Seattle’s Push Towards Backyard Cottages

seward pk cabin-exterioThe city of Seattle’s goal to create more affordable housing, specifically within single-family dominated neighborhoods has led to the rise of Backyard Cottages. A Backyard Cottage is a small residential structure sharing the same lot as a house, but is self-contained and separate from the primary house. Backyard Cottages can be a win-win solution for both home owners and renters – creating additional income for homeowners while being able to offer affordable and attractive rental opportunities for Seattle residents. Most Backyard Cottages include a living room, sleeping area, kitchen, and bath. They are also required to have a designated off-street parking space.

While renting out the cottage can make great financial sense, some homeowners choose to use their Backyard Cottage as an extension of their living space (office/studio, guest quarters, or entertainment space) making it a more affordable option than rebuilding or sometimes remodeling. Many home owners also view the ADU as a potential option for housing aging family members.

You can build a Backyard Cottage if you meet the following requirements:

  • You are a homeowner.
  • Your property is located in a single-family residential zone (SF 5000, SF 7200 or SF 9600 zoned area).
  • Your lot is not in a Shoreline District.
  • Your lot is at least 4,000 square feet in area.
  • You or your property co-owner(s) will occupy either the main house or the Backyard Cottage as a permanent and principal residence.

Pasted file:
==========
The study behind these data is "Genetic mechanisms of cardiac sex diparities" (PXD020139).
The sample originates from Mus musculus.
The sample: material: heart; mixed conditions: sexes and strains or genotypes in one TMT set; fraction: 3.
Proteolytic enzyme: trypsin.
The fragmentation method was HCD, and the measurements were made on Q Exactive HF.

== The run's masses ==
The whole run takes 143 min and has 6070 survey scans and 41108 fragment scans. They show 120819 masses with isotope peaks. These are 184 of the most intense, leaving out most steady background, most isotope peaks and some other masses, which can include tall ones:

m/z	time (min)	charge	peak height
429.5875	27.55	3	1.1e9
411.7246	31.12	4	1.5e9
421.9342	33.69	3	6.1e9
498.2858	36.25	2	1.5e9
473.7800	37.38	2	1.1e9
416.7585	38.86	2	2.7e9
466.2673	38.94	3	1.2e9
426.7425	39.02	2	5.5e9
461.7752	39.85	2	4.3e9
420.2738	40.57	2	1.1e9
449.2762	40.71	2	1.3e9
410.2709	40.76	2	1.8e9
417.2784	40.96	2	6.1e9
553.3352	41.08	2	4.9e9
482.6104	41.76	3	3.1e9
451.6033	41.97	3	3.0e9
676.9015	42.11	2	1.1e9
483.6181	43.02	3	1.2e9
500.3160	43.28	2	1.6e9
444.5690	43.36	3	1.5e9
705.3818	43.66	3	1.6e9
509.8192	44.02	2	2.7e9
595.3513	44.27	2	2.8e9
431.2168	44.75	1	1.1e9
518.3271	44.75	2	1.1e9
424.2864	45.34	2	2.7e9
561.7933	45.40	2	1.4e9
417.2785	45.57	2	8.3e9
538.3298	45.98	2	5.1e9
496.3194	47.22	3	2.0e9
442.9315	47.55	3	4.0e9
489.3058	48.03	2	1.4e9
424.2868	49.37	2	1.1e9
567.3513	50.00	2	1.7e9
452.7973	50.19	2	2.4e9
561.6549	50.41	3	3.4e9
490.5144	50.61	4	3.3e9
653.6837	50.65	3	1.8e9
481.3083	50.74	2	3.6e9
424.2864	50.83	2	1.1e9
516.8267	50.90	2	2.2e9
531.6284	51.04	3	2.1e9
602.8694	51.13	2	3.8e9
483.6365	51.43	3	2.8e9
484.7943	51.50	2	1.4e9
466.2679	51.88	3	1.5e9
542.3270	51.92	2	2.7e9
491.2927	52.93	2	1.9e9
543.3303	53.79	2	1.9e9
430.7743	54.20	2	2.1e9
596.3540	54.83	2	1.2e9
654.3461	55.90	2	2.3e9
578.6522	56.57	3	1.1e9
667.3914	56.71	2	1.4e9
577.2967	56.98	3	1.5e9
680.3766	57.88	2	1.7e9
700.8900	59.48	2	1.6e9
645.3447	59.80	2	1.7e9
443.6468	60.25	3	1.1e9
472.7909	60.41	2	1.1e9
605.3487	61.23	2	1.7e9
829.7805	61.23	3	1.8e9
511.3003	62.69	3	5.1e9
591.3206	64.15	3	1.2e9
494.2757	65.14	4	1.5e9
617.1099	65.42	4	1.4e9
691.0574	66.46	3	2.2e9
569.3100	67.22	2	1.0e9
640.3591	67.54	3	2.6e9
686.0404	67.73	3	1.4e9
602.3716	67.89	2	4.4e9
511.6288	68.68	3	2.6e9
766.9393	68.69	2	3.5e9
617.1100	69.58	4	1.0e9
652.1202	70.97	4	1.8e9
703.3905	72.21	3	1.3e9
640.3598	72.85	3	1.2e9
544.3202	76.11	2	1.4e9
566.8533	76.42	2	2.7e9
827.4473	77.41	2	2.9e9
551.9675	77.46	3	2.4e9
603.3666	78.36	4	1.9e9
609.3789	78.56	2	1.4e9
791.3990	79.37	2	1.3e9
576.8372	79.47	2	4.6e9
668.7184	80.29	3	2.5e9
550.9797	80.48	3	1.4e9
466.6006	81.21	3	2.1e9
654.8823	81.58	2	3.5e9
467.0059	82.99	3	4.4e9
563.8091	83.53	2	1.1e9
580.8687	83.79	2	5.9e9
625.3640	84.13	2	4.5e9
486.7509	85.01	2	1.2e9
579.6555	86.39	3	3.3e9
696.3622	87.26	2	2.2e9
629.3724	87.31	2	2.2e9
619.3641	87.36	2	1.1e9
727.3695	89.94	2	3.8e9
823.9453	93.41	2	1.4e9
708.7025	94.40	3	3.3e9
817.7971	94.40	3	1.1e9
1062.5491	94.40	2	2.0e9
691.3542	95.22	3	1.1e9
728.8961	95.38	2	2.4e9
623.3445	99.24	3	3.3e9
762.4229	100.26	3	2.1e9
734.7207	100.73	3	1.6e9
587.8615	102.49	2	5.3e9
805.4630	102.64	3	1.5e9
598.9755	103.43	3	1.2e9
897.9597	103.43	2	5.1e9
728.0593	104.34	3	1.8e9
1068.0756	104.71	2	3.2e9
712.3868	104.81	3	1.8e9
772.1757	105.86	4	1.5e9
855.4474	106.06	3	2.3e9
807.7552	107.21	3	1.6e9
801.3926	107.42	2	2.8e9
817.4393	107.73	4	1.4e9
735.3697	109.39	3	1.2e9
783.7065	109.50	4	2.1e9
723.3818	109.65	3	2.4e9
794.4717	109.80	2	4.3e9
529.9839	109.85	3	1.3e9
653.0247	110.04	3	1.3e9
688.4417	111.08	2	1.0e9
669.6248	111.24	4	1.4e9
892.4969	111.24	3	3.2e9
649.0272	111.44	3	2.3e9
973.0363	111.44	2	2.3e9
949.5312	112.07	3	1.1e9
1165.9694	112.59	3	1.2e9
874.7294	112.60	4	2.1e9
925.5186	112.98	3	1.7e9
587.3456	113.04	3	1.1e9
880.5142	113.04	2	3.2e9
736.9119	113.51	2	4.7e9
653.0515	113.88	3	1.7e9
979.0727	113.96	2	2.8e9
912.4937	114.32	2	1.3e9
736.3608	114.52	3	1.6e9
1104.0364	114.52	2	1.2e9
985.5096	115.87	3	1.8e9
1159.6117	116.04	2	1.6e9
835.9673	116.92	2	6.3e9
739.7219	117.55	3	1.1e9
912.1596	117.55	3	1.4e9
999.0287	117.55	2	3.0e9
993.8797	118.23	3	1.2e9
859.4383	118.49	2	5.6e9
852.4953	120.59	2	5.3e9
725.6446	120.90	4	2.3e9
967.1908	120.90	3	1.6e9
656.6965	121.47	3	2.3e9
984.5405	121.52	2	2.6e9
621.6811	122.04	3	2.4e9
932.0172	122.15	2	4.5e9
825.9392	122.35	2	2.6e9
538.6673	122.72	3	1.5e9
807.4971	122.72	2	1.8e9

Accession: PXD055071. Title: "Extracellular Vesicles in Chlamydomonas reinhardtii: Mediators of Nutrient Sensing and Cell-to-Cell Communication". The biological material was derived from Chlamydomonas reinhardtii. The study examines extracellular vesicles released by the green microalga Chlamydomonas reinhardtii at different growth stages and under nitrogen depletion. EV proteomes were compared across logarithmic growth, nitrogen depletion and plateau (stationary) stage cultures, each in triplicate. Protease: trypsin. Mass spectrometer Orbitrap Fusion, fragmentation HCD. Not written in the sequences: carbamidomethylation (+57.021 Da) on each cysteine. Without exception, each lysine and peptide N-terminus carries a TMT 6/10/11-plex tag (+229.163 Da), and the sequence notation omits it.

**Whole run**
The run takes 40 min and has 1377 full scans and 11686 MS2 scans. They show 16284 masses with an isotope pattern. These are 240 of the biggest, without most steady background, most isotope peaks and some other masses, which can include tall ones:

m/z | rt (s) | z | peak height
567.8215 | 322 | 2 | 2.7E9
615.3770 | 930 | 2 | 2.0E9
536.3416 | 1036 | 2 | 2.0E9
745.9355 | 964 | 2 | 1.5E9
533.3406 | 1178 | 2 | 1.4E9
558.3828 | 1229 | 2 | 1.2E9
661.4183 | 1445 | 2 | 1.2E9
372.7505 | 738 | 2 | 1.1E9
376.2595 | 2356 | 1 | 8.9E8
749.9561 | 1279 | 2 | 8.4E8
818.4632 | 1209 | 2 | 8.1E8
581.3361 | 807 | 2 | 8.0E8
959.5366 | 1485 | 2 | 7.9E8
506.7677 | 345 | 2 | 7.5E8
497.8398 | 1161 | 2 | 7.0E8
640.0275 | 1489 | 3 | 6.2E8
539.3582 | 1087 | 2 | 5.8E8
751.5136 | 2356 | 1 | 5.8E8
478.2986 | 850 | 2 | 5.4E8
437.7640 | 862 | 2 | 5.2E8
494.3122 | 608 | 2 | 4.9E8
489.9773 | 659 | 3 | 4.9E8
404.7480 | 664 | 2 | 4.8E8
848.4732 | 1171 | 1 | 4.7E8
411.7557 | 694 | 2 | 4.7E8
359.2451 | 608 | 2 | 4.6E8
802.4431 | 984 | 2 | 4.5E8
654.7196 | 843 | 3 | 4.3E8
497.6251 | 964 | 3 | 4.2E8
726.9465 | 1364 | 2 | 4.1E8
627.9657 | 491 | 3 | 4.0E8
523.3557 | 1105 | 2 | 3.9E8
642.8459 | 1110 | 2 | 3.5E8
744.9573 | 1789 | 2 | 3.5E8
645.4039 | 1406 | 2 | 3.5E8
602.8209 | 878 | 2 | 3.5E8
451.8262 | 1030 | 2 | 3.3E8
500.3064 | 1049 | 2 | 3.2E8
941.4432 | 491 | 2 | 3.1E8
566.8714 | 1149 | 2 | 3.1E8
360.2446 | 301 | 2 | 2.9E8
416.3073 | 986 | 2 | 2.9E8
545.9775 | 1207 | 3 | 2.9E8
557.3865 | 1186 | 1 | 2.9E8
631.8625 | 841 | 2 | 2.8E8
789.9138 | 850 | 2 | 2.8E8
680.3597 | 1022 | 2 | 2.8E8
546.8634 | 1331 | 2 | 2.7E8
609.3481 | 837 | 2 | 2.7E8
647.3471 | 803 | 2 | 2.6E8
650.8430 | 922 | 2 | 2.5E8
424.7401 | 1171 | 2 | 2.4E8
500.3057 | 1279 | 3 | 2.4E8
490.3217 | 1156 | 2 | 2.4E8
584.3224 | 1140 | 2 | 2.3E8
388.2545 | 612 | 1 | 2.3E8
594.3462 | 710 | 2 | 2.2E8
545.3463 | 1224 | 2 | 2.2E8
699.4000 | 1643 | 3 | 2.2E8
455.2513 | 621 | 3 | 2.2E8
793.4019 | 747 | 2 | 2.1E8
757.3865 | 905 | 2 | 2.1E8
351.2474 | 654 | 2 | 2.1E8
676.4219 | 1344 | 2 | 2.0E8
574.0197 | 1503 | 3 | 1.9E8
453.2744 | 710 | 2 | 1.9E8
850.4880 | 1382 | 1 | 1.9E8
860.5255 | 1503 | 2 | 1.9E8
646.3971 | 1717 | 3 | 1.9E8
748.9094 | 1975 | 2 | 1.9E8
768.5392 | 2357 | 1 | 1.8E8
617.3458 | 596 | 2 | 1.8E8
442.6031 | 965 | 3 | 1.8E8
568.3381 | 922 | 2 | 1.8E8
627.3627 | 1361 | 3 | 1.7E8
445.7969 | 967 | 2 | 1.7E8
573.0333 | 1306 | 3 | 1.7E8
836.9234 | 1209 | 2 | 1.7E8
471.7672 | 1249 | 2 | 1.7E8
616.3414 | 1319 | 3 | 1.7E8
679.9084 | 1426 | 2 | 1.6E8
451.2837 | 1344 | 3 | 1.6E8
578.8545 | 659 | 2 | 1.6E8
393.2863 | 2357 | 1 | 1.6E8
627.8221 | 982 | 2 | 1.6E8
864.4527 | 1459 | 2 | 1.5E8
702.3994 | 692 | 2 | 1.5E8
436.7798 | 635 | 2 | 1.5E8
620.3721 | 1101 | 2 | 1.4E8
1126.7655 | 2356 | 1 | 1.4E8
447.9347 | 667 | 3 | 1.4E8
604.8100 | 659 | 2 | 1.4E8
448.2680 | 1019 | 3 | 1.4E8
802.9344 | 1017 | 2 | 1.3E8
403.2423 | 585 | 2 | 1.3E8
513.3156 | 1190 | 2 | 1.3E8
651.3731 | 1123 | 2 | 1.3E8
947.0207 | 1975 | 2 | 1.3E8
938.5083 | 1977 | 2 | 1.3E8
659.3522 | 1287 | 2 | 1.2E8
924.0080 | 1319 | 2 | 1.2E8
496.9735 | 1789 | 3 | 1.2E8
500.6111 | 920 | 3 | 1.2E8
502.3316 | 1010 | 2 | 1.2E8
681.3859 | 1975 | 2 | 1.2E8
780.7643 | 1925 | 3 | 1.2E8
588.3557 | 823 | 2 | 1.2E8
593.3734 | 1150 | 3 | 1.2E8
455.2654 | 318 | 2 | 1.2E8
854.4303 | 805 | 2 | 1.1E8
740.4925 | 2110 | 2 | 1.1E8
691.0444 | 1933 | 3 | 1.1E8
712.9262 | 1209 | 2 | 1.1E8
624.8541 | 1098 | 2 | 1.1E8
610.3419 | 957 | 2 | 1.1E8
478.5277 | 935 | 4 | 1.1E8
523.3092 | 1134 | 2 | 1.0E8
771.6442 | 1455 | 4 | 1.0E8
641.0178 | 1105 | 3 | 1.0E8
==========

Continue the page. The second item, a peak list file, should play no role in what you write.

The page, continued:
• You or your property co-owner(s) plan to live in the main home or the Backyard Cottage for more than six months of each calendar year.
  • You or your property co-owner(s) who live on the property have a 50 percent or greater interest in the property.

The city has created a very in depth resource answering any questions you may have regarding Backyard Cottages and if this might be an option worth pursuing.

How much do they cost?

The costs will vary based on the size, design, and finishes that you choose. Your best bet is to work with an architect to see what your budget can get you. If your cottage will be used for rental income, figure that into the equation. Many people secure a HELOC (Home Equity Line of Credit) to finance the actual build, or use a construction loan.

Many other cities in the area – for instance Kirkland, Bellevue, Redmond and Issaquah – also allow ADUs to be built and rented out for supplemental income. Check your city’s municipal building code to understand restrictions and allowances.

It’s important to note that the addition of an ADU or cottage on your property may negatively affect your property value and/or marketability when you go to sell. If you have questions or concerns, consult your real estate agent.

The backyard cottage blog is a great resource offering advice, design services and workshops. We also like this Quick Start guide from CAST Architecture. Visit our pinterest board for more inspiration!